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Egidius and Syagrius – “last Romans” in Gaul

This post is also available in: Polish (polski)

Syagrius, released by the Visigoths, stands before Clovis
Syagrius, released by the Visigoths, stands before Clovis

The term “last Roman” was most often used in history to describe the commander in the last significant battle won in the history of the Roman Empire, in the Catalaunian fields in 451 CE – Flavius ​​Aetius.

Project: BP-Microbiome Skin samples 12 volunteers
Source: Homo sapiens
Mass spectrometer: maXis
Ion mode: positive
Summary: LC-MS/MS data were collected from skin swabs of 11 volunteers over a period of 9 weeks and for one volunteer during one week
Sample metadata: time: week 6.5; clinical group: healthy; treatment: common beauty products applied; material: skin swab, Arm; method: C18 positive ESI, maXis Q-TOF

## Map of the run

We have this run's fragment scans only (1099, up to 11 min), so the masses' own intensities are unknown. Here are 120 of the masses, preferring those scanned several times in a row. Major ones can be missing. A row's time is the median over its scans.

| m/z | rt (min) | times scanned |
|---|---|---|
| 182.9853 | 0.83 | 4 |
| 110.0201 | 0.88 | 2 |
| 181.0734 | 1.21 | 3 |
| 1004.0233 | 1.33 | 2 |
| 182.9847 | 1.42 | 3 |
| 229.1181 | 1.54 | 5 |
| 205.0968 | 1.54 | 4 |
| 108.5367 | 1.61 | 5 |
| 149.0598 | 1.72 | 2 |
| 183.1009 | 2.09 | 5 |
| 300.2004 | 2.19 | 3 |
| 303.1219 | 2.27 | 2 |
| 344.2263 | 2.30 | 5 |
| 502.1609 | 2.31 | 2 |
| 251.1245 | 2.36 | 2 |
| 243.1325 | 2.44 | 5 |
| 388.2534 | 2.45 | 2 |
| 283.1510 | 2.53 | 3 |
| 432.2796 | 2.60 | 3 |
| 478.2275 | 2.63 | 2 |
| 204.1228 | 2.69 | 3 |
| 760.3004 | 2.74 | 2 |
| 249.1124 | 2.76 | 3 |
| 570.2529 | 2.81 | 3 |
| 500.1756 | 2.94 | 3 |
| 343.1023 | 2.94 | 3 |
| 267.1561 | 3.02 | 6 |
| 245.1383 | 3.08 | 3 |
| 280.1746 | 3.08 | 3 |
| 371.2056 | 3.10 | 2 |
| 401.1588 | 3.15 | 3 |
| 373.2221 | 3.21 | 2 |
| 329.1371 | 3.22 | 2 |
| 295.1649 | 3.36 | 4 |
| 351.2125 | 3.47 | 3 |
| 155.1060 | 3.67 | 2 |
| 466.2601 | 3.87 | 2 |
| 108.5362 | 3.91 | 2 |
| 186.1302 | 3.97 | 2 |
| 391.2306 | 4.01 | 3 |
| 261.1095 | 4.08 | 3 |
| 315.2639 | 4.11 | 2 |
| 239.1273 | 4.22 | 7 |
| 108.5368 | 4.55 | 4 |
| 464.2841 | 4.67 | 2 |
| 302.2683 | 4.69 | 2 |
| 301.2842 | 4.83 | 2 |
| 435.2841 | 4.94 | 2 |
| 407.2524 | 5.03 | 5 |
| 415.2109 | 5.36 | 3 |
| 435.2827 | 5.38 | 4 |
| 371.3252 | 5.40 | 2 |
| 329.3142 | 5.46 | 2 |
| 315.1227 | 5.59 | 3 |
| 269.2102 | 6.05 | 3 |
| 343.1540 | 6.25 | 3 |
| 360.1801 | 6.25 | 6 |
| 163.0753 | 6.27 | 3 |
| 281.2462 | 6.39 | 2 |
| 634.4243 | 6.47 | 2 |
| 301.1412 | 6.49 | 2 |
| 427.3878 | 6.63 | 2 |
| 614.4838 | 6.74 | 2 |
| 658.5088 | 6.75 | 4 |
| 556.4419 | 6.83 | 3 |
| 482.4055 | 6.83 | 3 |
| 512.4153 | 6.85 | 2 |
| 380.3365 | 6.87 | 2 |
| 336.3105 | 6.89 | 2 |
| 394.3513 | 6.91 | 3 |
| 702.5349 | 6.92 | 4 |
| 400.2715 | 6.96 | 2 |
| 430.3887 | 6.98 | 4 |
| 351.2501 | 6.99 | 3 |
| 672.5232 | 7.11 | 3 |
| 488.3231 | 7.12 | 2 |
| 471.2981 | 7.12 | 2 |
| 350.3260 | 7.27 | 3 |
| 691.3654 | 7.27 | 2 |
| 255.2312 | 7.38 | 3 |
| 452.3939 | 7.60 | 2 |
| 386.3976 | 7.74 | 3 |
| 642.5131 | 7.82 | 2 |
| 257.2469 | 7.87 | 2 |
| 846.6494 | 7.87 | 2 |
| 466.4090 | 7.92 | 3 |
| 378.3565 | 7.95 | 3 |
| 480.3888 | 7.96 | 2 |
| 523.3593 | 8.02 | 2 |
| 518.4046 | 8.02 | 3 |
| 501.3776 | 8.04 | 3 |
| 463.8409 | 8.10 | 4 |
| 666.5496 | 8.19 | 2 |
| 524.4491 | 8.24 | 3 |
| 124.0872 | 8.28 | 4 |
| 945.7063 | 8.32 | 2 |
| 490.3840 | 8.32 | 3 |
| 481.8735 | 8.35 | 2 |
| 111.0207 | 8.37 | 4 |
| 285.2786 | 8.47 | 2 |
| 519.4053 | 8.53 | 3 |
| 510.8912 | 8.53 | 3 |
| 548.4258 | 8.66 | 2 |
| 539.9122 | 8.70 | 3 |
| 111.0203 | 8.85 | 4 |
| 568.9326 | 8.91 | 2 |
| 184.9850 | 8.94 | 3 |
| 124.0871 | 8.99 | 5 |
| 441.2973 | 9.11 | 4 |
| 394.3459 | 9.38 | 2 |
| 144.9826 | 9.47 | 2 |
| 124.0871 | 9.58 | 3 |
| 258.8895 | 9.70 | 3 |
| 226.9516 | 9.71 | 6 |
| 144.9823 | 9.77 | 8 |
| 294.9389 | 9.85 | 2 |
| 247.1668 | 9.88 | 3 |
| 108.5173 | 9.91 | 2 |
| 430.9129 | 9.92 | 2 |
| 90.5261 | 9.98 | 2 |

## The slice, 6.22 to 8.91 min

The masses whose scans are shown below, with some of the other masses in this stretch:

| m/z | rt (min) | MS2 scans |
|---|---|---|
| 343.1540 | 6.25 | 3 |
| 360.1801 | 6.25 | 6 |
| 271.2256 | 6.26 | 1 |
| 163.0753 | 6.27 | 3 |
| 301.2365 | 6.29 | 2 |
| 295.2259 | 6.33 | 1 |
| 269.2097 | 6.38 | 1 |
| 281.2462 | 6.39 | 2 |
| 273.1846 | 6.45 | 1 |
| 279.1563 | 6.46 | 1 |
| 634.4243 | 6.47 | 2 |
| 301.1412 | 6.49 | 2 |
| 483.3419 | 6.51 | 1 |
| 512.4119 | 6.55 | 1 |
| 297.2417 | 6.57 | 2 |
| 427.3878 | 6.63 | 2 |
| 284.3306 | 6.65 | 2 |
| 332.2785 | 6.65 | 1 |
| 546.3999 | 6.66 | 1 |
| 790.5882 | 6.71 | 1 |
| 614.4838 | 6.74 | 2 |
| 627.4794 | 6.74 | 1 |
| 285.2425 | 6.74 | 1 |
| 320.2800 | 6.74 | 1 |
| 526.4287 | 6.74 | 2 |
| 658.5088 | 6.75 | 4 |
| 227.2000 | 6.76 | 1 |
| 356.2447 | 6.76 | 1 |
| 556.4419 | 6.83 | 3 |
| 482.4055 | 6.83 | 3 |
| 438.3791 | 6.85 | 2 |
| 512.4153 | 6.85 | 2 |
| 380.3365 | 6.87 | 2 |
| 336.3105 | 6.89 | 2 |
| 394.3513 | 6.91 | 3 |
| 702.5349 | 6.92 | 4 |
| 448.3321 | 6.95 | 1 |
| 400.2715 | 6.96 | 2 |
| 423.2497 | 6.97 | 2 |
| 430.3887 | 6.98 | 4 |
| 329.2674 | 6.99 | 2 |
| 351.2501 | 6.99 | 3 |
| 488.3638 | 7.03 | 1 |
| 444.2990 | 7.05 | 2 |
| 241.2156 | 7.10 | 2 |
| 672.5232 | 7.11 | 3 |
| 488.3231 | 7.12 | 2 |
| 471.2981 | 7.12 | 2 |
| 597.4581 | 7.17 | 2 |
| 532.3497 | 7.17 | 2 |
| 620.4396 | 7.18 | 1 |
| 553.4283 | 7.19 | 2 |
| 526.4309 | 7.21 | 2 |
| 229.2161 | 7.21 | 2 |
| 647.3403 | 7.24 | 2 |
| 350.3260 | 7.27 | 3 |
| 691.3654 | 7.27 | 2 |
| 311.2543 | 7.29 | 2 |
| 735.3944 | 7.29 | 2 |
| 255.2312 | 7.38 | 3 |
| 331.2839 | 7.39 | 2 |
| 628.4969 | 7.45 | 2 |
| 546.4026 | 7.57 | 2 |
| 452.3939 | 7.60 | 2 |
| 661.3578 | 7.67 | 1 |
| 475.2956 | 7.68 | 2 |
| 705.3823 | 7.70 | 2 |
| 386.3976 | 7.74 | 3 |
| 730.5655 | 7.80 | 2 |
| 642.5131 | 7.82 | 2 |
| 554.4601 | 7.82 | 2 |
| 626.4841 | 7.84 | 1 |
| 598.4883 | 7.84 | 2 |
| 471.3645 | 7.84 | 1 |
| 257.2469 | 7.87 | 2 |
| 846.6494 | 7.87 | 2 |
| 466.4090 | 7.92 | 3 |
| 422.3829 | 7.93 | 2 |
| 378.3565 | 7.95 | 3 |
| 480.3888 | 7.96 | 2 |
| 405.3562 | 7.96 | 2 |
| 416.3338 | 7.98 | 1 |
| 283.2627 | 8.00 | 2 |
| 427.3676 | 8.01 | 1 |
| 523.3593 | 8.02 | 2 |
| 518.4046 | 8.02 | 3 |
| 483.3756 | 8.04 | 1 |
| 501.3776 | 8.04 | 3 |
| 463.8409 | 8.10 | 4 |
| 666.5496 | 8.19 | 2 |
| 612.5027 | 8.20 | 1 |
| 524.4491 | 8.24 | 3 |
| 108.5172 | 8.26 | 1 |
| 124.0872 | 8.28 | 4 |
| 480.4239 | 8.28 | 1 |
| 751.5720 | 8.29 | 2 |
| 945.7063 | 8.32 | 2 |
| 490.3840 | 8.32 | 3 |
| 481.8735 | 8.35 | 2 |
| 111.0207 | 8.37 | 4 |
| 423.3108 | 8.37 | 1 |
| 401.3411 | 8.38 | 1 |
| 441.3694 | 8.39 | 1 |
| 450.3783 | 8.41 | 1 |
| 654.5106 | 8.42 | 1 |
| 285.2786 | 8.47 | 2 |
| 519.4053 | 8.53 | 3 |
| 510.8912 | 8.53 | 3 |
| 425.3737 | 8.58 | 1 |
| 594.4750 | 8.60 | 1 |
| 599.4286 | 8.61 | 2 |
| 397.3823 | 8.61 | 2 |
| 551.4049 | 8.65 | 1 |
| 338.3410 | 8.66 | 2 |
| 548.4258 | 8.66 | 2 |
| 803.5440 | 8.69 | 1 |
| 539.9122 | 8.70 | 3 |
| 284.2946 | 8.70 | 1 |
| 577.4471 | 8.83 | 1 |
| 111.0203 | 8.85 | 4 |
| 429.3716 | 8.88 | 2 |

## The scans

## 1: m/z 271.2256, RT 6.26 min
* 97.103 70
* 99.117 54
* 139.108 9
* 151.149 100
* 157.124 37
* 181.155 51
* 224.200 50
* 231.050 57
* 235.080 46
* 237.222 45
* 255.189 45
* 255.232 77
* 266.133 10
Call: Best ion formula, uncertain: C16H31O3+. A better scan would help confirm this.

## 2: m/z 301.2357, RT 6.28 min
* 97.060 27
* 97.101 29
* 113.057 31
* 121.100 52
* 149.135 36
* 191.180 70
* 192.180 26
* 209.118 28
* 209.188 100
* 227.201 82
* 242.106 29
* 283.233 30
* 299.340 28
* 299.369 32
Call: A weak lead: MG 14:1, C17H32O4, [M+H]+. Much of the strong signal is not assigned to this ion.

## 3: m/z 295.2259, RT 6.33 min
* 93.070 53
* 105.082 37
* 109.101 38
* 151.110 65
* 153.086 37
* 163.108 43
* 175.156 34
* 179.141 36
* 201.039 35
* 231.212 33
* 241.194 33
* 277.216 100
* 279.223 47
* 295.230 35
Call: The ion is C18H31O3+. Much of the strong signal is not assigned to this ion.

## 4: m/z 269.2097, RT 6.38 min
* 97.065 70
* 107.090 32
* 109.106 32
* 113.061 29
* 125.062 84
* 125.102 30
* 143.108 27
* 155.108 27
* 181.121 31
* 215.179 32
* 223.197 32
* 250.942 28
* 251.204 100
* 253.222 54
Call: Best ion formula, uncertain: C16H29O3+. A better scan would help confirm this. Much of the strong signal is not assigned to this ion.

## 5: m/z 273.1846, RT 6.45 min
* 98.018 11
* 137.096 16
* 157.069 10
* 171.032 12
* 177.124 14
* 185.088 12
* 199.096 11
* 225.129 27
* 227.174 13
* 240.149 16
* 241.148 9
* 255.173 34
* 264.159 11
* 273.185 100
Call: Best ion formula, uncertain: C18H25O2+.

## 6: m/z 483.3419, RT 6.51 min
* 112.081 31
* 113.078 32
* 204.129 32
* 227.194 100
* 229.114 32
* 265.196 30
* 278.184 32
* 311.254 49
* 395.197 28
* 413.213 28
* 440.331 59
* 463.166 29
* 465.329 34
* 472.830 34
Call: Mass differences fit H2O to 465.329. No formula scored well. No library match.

Other figures were sometimes also referred to as: Maiorianus, the last Western Roman emperor who made vigorous attempts to save the Empire from collapse, Ambrosius Aurelianus, a semi-legendary commander in Britain in the mid-5th century CE, Justinian the Great, a Byzantine emperor who recaptured much of the lands of the former Western Roman Empire in the 6th century CE or his general Belisarius. Among these characters there is also Egidius and, above all, his son Syagrius – the last representative of the legal Roman authorities in Gaul, maintaining his power, surrounded by barbarian kingdoms, even after the fall of the Western Roman Empire – until 486 CE.

Battles led by Egidius